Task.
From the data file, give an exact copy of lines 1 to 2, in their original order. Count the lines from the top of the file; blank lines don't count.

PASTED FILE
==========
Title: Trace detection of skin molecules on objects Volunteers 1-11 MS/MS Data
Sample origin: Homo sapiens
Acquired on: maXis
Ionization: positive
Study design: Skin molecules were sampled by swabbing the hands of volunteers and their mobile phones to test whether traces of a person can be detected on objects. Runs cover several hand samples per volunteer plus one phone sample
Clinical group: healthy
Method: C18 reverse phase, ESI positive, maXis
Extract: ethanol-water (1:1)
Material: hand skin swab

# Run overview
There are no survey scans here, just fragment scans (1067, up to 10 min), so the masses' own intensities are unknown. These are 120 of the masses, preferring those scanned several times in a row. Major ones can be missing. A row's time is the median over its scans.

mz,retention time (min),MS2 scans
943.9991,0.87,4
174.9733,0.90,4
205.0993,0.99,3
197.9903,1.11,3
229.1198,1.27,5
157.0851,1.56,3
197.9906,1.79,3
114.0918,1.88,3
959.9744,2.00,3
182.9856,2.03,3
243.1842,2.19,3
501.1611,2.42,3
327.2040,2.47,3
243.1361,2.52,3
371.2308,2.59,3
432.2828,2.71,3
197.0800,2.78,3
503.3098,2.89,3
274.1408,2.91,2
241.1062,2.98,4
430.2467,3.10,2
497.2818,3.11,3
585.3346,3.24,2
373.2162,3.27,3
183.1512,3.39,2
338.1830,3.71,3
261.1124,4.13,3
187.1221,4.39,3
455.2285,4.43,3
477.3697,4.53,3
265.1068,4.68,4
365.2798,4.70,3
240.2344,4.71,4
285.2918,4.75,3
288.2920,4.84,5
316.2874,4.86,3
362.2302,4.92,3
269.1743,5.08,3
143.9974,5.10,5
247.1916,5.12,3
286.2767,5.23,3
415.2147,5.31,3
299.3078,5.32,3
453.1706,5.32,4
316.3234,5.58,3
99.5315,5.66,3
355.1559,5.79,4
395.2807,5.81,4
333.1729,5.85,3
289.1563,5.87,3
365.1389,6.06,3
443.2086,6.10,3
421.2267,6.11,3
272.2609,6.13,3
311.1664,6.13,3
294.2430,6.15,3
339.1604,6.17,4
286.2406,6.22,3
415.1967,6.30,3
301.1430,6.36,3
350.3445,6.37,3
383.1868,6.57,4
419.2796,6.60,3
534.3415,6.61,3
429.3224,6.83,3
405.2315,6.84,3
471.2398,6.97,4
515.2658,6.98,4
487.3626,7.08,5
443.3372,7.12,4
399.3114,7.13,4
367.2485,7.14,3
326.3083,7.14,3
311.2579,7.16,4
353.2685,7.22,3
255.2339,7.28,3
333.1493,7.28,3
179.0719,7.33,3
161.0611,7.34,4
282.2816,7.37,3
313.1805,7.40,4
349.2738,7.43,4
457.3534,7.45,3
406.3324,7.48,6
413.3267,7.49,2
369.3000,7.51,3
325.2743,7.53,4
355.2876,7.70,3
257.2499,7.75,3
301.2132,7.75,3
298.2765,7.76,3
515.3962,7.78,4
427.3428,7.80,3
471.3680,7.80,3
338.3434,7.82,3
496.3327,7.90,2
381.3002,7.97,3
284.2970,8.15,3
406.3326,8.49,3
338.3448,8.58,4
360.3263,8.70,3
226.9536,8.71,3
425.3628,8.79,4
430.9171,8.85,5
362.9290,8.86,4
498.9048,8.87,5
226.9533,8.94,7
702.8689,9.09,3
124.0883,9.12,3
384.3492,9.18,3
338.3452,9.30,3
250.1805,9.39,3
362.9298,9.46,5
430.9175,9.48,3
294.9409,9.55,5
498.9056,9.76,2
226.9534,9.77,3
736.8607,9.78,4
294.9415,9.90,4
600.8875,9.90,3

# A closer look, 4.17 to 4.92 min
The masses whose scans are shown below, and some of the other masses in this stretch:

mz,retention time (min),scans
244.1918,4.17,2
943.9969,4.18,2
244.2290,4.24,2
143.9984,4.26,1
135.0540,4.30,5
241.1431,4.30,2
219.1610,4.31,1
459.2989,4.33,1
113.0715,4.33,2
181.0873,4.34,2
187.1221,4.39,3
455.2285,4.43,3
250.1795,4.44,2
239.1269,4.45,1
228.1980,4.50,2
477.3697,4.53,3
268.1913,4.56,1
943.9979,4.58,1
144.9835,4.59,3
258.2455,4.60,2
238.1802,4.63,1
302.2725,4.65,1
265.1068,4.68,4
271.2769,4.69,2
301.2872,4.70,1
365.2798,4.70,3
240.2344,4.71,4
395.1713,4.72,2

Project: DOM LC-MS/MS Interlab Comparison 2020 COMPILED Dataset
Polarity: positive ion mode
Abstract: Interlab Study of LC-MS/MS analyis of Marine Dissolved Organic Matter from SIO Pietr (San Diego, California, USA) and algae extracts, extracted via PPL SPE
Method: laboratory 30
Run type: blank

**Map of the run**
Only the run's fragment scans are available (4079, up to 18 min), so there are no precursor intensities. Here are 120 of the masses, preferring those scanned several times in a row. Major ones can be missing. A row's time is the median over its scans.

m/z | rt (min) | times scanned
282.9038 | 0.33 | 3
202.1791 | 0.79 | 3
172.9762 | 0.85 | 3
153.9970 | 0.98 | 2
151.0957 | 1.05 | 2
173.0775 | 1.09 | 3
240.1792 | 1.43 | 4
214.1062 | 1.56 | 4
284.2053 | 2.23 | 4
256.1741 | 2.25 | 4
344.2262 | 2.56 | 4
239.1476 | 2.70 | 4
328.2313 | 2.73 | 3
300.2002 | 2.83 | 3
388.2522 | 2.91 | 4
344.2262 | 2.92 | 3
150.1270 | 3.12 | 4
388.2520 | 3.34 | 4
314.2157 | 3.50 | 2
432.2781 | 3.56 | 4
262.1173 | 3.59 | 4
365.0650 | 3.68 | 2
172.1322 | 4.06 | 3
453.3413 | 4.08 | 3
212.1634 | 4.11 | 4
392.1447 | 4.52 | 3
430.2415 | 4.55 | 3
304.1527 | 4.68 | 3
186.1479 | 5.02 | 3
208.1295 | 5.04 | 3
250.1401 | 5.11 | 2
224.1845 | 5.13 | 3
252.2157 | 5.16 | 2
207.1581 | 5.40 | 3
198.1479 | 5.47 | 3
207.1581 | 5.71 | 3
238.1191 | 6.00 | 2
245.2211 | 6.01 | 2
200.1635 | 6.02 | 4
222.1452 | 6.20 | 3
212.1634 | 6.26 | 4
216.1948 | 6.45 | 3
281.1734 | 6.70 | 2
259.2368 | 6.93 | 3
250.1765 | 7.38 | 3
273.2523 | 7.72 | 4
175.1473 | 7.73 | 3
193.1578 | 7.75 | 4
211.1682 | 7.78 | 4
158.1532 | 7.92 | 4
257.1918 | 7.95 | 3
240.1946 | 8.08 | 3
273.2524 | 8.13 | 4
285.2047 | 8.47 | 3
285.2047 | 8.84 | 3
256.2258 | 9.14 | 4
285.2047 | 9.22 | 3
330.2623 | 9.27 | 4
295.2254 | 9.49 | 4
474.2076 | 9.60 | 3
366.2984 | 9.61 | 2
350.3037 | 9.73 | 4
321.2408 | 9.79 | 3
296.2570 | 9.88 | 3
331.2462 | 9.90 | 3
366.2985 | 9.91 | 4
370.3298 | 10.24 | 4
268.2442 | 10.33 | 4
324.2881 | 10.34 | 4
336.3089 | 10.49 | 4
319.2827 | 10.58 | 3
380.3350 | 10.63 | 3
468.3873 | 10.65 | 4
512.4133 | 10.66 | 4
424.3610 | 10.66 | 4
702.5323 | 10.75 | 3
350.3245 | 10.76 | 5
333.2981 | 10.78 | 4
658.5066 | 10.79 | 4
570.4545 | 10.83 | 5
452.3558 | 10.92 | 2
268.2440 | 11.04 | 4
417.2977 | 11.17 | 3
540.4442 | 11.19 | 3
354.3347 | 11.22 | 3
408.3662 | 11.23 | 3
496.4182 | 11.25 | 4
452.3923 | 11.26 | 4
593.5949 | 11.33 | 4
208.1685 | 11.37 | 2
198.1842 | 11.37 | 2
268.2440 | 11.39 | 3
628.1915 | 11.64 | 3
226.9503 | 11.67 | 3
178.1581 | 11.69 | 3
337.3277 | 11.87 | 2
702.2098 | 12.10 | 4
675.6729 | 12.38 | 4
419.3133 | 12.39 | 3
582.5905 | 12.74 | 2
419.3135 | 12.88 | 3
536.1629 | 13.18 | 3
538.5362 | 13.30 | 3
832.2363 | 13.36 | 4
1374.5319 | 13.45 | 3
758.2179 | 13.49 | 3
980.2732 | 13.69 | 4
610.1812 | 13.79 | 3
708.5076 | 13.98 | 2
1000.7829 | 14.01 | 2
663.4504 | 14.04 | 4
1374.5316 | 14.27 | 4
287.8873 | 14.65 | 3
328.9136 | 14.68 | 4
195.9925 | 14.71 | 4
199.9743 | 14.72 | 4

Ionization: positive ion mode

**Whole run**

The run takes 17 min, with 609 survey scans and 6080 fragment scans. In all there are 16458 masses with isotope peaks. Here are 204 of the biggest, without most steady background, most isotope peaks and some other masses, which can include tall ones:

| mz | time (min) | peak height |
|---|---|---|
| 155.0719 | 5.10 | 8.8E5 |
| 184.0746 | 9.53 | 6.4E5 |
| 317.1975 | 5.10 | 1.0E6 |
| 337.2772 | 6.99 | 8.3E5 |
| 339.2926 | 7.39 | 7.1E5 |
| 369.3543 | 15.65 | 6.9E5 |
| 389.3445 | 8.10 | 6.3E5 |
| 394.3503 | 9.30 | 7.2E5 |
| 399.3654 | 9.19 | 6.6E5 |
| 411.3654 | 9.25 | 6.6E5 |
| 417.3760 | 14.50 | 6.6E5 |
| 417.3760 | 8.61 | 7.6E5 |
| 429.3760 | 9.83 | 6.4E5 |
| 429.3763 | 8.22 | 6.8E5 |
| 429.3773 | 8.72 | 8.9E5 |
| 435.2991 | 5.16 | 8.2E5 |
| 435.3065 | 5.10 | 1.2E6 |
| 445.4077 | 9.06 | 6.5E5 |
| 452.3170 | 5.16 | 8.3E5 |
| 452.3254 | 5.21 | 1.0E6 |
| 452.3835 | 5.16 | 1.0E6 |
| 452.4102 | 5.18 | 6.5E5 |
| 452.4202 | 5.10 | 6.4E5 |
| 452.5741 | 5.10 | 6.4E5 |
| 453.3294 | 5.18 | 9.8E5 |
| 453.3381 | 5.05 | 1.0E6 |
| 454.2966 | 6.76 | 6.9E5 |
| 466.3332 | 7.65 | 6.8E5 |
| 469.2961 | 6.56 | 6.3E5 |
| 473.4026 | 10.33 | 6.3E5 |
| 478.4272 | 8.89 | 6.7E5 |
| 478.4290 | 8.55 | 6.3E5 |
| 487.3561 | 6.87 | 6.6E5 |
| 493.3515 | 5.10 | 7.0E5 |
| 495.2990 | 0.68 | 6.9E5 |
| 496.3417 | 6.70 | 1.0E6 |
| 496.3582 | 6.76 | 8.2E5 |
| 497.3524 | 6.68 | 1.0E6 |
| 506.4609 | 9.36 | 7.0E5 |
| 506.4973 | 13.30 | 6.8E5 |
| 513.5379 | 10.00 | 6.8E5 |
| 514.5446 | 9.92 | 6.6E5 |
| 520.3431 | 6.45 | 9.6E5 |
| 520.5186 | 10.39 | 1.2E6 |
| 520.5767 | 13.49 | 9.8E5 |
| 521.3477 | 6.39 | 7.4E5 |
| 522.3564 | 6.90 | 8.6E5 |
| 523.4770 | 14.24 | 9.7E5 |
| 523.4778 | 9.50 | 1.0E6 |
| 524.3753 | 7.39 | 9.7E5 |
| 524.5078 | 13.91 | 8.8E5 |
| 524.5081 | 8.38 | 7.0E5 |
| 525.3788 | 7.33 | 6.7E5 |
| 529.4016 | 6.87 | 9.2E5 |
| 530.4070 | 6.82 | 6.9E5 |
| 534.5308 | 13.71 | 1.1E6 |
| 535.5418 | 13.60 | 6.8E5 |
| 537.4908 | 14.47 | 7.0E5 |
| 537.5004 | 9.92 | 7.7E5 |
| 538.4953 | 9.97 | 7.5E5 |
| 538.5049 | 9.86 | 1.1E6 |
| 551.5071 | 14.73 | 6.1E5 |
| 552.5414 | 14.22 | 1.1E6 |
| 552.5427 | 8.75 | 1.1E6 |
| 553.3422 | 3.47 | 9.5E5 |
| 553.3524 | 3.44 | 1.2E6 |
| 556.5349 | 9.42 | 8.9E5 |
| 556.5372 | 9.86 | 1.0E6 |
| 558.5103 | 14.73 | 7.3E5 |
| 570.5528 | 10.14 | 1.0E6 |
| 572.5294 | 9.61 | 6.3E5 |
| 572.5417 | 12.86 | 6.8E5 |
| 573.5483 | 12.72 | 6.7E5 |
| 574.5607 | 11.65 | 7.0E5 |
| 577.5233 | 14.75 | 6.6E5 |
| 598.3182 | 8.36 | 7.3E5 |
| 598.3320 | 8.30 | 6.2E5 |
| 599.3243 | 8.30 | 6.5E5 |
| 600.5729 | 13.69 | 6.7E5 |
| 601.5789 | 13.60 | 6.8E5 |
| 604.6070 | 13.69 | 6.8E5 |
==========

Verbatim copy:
Title: Trace detection of skin molecules on objects Volunteers 1-11 MS/MS Data
Sample origin: Homo sapiens